Campus-based Open-access Publishing Funds: A Practical Guide to Design and Implementation
The decision to launch an Open-access Fund is a complex one for many reasons. Establishing a clear understanding of your Fund’s goals, the policies that will govern it, how it will be administered, and what tools can be used to evaluate the Fund’s results all involve careful deliberation and discussion. The relative novelty of the category, combined with demographic, philosophical, and political differences among the institutions that have established Open-access Funds to date combine to create an environment in which there are not yet transferable templates for the simple and straightforward creation of Funds. As a result, it may be challenging for those contemplating the launch of an Open-access Fund to move ahead with absolute confidence and clarity. And yet, despite this uncertainty, more than a dozen institutions (as of this writing) have launched Open-access Funds. This is a concept that clearly intrigues some within the scholarly communication community. As such, it bears further consideration and analysis.
This guide is not an advocacy document promoting the launch of Open-access Funds. Rather, it is predicated on an awareness that institutions are curious about these Funds. They are seeking to better understand why Funds are being launched, what decisions go into their creation, and how they are being managed. They would like to know what lessons have been learned by those institutions that have already created Open-access Funds. SPARC believes that this guide can help educate those eager to learn more about Open-access Funds so that, should they choose to proceed, they can do so with their best foot forward.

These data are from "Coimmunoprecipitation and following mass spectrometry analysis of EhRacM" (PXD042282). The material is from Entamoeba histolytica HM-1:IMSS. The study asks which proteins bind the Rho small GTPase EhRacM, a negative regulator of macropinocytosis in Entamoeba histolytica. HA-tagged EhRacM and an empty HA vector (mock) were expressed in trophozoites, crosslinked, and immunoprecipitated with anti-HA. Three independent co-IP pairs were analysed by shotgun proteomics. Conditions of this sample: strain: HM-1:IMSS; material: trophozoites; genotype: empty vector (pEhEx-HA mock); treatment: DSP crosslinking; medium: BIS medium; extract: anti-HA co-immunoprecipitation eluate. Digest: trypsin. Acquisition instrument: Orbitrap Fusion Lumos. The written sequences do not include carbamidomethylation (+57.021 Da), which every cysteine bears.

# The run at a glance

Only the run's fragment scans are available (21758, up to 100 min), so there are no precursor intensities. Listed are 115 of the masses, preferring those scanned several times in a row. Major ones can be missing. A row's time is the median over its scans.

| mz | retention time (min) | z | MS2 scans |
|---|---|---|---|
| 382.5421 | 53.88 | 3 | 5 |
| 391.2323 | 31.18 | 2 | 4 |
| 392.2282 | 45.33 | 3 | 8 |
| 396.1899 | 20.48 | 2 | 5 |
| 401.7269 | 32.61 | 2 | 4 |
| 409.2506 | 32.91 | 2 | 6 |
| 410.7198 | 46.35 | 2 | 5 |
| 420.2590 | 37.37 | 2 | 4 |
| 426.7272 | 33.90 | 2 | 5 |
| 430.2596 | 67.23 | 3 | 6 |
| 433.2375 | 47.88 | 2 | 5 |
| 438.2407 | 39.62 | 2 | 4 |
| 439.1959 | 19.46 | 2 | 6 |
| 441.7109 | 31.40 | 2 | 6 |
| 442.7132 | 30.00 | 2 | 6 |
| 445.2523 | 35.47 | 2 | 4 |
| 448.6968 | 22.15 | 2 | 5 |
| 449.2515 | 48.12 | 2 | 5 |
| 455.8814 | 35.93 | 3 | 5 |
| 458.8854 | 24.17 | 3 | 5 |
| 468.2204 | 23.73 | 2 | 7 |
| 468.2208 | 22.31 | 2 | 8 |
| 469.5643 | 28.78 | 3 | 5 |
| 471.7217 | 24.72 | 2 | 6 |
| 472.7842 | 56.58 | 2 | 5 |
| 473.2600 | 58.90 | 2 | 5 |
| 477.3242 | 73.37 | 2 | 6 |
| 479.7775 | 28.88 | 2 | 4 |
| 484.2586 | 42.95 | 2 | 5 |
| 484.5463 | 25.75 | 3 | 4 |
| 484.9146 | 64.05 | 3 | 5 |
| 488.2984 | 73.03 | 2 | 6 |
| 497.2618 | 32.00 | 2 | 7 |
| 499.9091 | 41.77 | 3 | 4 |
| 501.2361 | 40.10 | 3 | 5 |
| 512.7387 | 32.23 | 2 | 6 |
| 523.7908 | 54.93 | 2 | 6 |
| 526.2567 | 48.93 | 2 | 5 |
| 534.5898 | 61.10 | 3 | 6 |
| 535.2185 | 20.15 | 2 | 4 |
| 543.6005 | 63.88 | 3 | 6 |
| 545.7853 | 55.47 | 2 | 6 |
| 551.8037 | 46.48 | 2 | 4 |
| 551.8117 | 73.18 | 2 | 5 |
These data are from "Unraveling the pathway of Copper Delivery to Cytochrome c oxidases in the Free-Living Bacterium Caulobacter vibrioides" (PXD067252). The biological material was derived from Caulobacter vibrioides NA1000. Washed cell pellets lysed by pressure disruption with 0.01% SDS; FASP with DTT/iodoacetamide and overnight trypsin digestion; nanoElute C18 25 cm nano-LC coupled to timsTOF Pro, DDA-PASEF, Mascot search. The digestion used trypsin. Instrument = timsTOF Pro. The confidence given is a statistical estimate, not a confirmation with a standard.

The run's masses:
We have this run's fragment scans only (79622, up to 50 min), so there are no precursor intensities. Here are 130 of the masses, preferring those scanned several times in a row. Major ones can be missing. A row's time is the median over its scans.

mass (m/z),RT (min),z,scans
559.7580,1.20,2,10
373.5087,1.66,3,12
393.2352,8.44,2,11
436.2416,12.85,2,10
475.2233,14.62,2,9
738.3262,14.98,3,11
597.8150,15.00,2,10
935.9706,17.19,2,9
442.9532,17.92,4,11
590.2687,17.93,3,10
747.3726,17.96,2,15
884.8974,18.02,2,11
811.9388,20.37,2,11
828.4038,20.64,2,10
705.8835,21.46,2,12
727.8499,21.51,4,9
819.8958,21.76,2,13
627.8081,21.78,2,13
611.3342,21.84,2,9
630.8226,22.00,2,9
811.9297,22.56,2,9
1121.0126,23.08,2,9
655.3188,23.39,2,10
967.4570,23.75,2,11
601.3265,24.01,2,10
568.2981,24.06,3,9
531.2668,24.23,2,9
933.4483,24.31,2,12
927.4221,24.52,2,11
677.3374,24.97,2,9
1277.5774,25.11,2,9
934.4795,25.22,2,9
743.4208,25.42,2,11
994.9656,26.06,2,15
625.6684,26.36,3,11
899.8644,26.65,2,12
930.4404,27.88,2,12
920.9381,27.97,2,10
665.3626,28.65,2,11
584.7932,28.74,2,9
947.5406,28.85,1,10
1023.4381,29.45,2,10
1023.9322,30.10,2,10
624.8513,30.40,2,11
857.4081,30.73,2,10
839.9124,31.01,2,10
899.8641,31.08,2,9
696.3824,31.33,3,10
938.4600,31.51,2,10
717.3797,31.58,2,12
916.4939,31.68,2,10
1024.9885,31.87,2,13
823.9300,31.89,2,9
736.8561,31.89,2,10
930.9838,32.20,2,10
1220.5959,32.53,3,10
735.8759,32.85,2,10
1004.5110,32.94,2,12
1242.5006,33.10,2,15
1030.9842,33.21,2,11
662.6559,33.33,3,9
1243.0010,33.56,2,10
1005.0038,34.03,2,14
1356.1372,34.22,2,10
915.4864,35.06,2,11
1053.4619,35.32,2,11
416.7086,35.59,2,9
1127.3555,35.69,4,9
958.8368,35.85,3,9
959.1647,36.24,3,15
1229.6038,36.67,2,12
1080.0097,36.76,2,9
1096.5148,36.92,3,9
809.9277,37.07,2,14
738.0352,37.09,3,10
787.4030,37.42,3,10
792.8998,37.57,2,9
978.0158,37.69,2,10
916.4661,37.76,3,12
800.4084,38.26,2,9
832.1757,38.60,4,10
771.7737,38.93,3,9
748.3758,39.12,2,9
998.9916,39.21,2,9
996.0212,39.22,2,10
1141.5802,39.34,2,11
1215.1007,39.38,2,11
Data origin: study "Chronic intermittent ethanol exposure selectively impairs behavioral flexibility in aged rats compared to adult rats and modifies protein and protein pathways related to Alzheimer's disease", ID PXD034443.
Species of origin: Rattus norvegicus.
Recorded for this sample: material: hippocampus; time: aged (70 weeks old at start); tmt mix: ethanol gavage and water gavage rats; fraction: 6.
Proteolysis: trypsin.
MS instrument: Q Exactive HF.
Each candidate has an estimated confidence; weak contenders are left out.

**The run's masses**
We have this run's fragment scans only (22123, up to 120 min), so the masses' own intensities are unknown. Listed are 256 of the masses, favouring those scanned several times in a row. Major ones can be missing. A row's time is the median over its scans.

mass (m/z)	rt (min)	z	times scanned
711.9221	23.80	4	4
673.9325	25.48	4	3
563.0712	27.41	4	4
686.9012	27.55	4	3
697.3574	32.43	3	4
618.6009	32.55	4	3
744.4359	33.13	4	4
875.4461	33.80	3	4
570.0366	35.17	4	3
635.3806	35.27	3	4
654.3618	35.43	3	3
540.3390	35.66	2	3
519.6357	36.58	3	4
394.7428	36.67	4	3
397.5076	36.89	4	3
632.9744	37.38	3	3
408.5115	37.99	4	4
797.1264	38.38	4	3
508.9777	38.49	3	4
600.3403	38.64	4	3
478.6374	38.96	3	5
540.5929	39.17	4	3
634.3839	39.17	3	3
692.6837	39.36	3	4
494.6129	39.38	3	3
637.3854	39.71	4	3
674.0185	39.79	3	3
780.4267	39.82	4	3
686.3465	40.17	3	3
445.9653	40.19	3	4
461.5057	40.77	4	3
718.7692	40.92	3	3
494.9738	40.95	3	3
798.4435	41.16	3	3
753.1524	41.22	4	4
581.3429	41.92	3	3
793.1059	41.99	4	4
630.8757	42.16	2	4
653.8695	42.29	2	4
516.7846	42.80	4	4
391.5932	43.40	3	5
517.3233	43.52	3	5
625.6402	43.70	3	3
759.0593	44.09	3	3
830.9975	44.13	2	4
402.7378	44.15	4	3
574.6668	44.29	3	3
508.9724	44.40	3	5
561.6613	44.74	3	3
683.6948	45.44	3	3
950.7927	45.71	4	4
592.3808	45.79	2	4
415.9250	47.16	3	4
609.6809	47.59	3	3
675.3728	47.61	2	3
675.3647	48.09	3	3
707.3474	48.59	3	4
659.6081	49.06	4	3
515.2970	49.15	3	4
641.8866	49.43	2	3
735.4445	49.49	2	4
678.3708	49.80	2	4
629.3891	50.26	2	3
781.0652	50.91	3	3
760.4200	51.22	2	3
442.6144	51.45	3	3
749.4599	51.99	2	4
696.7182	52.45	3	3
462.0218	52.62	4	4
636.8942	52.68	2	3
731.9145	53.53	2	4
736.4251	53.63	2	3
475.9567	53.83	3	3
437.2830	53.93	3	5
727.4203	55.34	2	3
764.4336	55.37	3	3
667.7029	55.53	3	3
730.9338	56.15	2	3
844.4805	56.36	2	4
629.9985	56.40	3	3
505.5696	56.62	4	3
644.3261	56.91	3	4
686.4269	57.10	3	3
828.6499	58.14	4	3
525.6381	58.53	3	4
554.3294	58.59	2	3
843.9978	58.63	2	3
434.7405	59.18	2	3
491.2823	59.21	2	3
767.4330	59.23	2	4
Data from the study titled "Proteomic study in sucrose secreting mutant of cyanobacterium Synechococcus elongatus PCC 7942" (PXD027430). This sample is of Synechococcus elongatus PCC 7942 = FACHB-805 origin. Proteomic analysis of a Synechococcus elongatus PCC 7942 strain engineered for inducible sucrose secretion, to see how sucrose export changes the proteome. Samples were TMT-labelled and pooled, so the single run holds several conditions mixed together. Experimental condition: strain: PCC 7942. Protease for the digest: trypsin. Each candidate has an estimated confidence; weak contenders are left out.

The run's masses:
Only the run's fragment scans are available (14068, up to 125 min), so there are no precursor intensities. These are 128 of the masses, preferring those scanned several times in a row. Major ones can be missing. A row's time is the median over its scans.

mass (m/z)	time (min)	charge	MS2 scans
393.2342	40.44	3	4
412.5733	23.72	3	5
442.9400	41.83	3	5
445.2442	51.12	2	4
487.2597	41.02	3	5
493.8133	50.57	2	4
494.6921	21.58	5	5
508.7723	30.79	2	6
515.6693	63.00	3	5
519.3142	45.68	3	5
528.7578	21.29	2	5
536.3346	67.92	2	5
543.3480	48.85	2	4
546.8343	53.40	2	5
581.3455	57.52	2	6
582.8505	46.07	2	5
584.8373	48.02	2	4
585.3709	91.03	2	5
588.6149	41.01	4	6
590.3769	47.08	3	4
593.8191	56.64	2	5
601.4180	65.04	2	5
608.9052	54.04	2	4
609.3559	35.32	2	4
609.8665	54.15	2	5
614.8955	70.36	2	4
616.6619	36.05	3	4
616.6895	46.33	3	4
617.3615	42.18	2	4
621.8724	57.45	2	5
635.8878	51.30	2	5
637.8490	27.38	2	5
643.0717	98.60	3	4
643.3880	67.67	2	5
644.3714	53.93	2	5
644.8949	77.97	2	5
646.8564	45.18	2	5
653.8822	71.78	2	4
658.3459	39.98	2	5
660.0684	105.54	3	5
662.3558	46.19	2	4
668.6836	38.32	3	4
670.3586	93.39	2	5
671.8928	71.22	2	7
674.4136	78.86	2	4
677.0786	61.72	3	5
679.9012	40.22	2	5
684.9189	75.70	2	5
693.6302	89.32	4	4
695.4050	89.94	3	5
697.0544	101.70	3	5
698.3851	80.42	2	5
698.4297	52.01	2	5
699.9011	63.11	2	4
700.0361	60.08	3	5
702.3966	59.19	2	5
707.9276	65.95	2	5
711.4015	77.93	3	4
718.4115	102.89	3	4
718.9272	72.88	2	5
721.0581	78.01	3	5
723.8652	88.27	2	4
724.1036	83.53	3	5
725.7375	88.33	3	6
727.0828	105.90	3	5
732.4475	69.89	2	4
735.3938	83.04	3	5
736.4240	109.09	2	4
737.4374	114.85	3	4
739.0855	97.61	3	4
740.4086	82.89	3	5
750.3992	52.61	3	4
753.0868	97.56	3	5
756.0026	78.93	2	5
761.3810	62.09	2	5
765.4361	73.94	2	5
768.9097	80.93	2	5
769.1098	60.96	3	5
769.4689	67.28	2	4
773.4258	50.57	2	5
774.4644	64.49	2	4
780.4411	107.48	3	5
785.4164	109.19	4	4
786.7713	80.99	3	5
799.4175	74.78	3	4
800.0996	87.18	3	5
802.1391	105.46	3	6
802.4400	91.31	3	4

This document should be viewed within the context of a broader suite of SPARC materials on Open-access Funds. The SPARC Open-access Funds resource page http://www.arl.org/sparc/openaccess/funds/ contains a wealth of background information, practical resources, policy guidelines, and hard data documenting Open-access Fund results to date. It contains information useful to authors, administrators, librarians, and publishers. Shortly, SPARC will also produce a white paper that analyzes the role of Open-access Funds, provides objective benchmarks of their efficacy within and across institutions, and contemplates their ability to impact scholarly communication.